LHASA, Feb. 7 (Xinhua) -- The authorities of southwest China's Tibet autonomous region have stressed the efforts to maintain stability following a series of self-immolations in other Tibetan regions and the coming of a sensitive anniversary of past unrests.
In a televised conference, a top regional security official on Monday warned that maintaining stability at the moment is a utterly important but gravely challenging task.
Hao Peng, secretary of the Commission for Political and Legal Affairs of the Communist Party of China (CPC) Tibet Committee, ordered local officials to boost security patrol, keep high alert, enhance personnel management, and tighten the control of the society.
Hao also demanded increased security measures in Tibetan monasteries and addressing to the disputes and grudges which might upset stability.
"Officials should widely visit impoverished herding families and monks in the monasteries to help them solve problems and do good deeds for them," he said.
Hao stressed again the need for rapid economic development to solve the hard problems in maintaining stability.
Tibet has achieved remarkable progress over the past few decades. The region's gross domestic product (gdp) hit 60.5 billion yuan (9.68 billion U.S. dollars) last year, rising 12.6 percent from a year earlier.
In January, Tibet announced that it has become the first Chinese region to extend its old-age pension coverage to all senior citizens.
The government also pledged to spend 1.42 billion yuan (225 million U.S. dollars) in health services in 2012, up 31.3 percent from a year earlier, providing free medical services for farmers and herders and improving the medical insurance system for urban resident.
But the authorities accused exiled Tibetan groups led by the 14th Dalai Lama of sabotaging Tibet's development by instigating unrests across the region.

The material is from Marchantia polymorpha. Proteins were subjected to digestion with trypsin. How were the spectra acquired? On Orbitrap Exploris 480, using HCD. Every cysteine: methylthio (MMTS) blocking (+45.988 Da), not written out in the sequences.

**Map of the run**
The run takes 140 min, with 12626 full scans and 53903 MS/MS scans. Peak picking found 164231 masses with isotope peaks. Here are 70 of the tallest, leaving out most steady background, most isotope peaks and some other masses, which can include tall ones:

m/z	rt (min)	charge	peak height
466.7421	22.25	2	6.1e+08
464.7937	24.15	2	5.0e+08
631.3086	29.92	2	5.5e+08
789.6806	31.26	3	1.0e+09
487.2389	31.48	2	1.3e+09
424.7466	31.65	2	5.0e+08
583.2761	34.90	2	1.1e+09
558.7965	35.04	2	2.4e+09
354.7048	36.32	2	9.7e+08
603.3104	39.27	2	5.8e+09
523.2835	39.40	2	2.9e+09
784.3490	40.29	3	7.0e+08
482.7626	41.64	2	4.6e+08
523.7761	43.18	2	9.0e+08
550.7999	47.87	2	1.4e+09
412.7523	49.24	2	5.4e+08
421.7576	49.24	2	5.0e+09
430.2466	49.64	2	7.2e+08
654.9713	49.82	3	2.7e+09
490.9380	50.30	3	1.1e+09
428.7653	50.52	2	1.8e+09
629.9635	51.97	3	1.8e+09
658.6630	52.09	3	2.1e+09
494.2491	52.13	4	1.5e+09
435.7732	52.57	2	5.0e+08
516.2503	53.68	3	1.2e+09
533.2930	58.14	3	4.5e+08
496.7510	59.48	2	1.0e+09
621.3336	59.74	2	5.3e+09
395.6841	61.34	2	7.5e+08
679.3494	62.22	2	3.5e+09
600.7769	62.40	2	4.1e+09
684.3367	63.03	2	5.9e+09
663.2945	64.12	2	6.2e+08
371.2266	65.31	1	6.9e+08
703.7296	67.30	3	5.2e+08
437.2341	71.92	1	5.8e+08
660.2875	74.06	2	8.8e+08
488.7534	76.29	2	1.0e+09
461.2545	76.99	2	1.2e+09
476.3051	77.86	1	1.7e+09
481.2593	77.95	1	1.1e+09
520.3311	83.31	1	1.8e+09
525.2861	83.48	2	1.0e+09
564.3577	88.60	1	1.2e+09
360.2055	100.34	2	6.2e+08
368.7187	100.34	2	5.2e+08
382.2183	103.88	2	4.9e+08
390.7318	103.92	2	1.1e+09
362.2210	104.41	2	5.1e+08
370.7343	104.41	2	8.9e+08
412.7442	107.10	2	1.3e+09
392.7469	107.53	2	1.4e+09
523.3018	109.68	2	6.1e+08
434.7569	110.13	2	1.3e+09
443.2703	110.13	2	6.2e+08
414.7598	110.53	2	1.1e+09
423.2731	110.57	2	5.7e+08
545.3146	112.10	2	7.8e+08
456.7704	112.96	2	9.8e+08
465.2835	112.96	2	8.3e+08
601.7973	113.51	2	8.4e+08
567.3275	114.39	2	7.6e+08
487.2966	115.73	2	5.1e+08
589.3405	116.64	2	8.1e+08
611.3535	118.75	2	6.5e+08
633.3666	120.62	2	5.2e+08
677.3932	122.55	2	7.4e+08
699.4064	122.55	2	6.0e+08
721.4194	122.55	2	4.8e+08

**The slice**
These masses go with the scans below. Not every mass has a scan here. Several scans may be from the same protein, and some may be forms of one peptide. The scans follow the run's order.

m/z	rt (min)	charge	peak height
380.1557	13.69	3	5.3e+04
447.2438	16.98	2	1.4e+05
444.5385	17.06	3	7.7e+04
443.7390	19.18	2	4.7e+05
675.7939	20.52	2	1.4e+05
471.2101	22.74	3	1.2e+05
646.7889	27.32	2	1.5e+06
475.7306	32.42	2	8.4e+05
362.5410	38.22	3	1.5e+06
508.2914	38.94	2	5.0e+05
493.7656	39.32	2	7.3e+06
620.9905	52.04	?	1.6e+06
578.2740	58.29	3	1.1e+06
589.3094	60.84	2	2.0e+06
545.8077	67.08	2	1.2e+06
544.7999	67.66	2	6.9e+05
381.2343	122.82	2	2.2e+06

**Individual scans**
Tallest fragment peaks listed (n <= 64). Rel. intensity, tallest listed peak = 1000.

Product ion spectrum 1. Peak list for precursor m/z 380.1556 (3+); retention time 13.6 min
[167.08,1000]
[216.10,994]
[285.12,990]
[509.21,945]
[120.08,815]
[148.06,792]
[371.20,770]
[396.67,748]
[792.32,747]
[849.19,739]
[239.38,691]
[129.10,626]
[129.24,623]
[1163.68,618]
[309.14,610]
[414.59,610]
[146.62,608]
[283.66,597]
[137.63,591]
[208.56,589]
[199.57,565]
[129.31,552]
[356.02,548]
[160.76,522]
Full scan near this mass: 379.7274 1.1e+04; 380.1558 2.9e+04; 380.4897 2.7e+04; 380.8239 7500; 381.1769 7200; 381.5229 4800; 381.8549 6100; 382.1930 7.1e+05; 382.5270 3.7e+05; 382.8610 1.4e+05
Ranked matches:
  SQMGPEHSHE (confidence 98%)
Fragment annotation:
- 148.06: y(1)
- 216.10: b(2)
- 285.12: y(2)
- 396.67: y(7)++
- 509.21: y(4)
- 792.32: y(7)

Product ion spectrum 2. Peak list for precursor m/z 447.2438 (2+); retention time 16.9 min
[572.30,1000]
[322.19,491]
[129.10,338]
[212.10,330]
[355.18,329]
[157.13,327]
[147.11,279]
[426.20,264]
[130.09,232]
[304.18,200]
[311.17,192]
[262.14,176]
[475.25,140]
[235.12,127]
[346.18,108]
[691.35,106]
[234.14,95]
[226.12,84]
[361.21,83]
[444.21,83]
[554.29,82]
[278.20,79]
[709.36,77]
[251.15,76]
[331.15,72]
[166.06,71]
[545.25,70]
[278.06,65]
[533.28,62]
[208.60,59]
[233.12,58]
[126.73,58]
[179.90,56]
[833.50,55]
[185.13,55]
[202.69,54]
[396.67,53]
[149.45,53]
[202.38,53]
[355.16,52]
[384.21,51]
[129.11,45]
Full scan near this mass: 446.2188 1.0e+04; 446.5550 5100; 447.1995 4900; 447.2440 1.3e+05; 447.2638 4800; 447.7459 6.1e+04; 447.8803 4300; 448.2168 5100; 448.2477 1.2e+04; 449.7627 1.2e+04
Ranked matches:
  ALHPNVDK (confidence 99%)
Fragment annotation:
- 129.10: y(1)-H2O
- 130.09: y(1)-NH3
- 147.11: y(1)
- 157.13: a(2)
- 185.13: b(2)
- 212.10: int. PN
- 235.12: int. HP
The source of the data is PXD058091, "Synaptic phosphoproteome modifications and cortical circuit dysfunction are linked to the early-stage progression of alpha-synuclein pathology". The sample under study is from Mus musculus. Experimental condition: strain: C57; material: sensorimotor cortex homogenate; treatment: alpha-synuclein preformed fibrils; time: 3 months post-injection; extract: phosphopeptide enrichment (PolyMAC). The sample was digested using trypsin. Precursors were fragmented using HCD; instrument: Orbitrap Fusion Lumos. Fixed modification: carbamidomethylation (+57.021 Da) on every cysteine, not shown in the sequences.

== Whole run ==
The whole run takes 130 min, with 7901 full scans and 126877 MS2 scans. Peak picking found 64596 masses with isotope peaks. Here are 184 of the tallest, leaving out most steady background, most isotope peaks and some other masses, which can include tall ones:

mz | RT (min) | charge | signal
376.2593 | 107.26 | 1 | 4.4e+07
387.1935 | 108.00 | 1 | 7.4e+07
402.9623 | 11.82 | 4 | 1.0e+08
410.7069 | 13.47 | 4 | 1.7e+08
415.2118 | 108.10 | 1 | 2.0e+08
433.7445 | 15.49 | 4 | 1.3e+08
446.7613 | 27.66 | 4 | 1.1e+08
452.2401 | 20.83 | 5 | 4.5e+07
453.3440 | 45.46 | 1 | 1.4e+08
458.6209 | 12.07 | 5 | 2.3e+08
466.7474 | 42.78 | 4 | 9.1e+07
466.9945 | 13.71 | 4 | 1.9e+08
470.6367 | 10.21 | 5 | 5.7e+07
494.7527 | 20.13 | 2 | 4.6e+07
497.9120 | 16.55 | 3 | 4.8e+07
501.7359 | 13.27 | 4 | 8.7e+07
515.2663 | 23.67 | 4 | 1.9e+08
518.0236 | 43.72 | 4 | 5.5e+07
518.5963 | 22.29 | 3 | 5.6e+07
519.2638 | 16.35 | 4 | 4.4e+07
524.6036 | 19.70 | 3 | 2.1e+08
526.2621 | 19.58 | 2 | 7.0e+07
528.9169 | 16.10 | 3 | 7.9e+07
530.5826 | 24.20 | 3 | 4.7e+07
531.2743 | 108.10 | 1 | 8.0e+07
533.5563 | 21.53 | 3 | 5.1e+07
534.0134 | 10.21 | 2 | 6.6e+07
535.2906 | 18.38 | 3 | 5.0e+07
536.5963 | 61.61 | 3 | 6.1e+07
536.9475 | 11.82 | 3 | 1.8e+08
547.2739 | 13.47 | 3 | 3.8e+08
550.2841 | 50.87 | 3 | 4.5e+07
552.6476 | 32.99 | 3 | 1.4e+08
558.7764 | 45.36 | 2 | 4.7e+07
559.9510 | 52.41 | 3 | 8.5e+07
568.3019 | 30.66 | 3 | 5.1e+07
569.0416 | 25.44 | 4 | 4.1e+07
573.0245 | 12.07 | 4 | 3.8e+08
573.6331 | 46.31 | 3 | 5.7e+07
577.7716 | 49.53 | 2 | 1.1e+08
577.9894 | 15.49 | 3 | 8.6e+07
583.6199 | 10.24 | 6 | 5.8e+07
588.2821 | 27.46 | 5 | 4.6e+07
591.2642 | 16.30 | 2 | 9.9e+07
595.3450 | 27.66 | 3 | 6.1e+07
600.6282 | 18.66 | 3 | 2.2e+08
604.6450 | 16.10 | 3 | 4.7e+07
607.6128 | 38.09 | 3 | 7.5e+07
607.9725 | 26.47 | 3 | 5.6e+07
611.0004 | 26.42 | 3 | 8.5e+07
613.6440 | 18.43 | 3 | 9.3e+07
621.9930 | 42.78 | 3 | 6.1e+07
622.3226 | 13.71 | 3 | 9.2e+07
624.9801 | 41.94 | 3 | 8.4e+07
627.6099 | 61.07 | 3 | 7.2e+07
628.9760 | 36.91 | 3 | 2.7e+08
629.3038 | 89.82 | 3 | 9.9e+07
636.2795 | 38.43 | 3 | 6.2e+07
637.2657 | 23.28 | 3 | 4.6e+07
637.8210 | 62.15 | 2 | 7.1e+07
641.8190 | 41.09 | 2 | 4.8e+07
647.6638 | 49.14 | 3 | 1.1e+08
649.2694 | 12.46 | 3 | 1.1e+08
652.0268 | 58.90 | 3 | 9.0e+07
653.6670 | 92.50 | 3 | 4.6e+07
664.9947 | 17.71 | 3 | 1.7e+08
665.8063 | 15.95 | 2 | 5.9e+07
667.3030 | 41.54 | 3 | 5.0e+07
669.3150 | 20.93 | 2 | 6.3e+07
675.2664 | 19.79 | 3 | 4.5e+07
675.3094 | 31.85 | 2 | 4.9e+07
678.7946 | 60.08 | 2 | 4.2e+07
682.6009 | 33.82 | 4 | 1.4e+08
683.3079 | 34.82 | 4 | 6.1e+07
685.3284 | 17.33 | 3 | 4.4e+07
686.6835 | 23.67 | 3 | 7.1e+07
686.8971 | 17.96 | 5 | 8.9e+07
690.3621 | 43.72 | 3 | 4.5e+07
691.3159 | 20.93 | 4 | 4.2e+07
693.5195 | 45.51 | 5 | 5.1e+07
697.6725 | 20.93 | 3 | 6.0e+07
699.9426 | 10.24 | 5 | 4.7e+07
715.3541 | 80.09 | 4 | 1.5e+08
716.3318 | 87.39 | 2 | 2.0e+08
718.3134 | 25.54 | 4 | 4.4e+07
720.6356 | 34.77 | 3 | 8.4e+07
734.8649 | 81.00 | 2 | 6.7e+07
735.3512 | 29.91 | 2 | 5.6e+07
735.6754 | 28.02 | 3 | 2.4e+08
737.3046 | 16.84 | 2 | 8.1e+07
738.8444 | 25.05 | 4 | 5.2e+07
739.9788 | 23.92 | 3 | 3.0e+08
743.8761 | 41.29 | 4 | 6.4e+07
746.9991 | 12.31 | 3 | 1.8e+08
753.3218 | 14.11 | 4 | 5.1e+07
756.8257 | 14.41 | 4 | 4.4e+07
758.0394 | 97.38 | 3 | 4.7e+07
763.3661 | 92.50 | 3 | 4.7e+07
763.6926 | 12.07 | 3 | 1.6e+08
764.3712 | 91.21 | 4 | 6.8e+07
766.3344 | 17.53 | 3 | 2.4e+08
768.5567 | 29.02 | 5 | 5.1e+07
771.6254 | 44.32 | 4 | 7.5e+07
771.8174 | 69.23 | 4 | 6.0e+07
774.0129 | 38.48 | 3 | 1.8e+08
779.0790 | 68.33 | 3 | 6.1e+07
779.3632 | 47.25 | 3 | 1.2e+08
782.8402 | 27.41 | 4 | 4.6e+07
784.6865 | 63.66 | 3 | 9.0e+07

A string of self-immolations broke out in Tibetan areas in the provinces of Sichuan and Qinghai bordering Tibet in recent months. And at least two mob attacks on police offices were reported in Sichuan's volatile Tibetan areas late January, leaving at least two people dead and more than a dozen injured.
Since then, authorities in Tibet have ordered tightened security to maintain stability in the region.
The regional government's supervision bureau on Monday said in a statement that party cadres and officials who hesitate to enforce stability-maintaining policies would be immediately sacked.
"Cadres and officials who walk away from their duties, chicken out of actions at crucial times, or who defy stability-maintaining policies shall be immediately removed from the posts, pending punishment," it warned.
The supervision bureau said it recently found two cases in which officials had neglected their duty, but no details of the cases were made public.
The tightened security also came as an anniversary of deadly riots four years ago draws near. On March 14, 2008, unrests broke out in the regional capital, Lhasa, and later spilled into other Tibetan regions, leaving 19 people dead and many businesses, residences, shops and vehicles damaged or looted.
The government blamed the Dalai Lama, who went into exile in India in March 1959, for coordinating the violence behind the scenes.
A top official from Lhasa recently warned of an "arduous" fight with the Dalai Lama group and ordered tightened security in the city.
Qizala, secretary of the Lhasa municipal committee of the Communist Party of China, said Lhasa is a top priority as it is often chosen by overseas separatists as a prime target for sabotage and infiltration.
He ordered the region's border checkpoints to require all people entering Tibet to carry identification starting from Mar. 1. and urged officials to unite monks to promote the stability of the region's monasteries.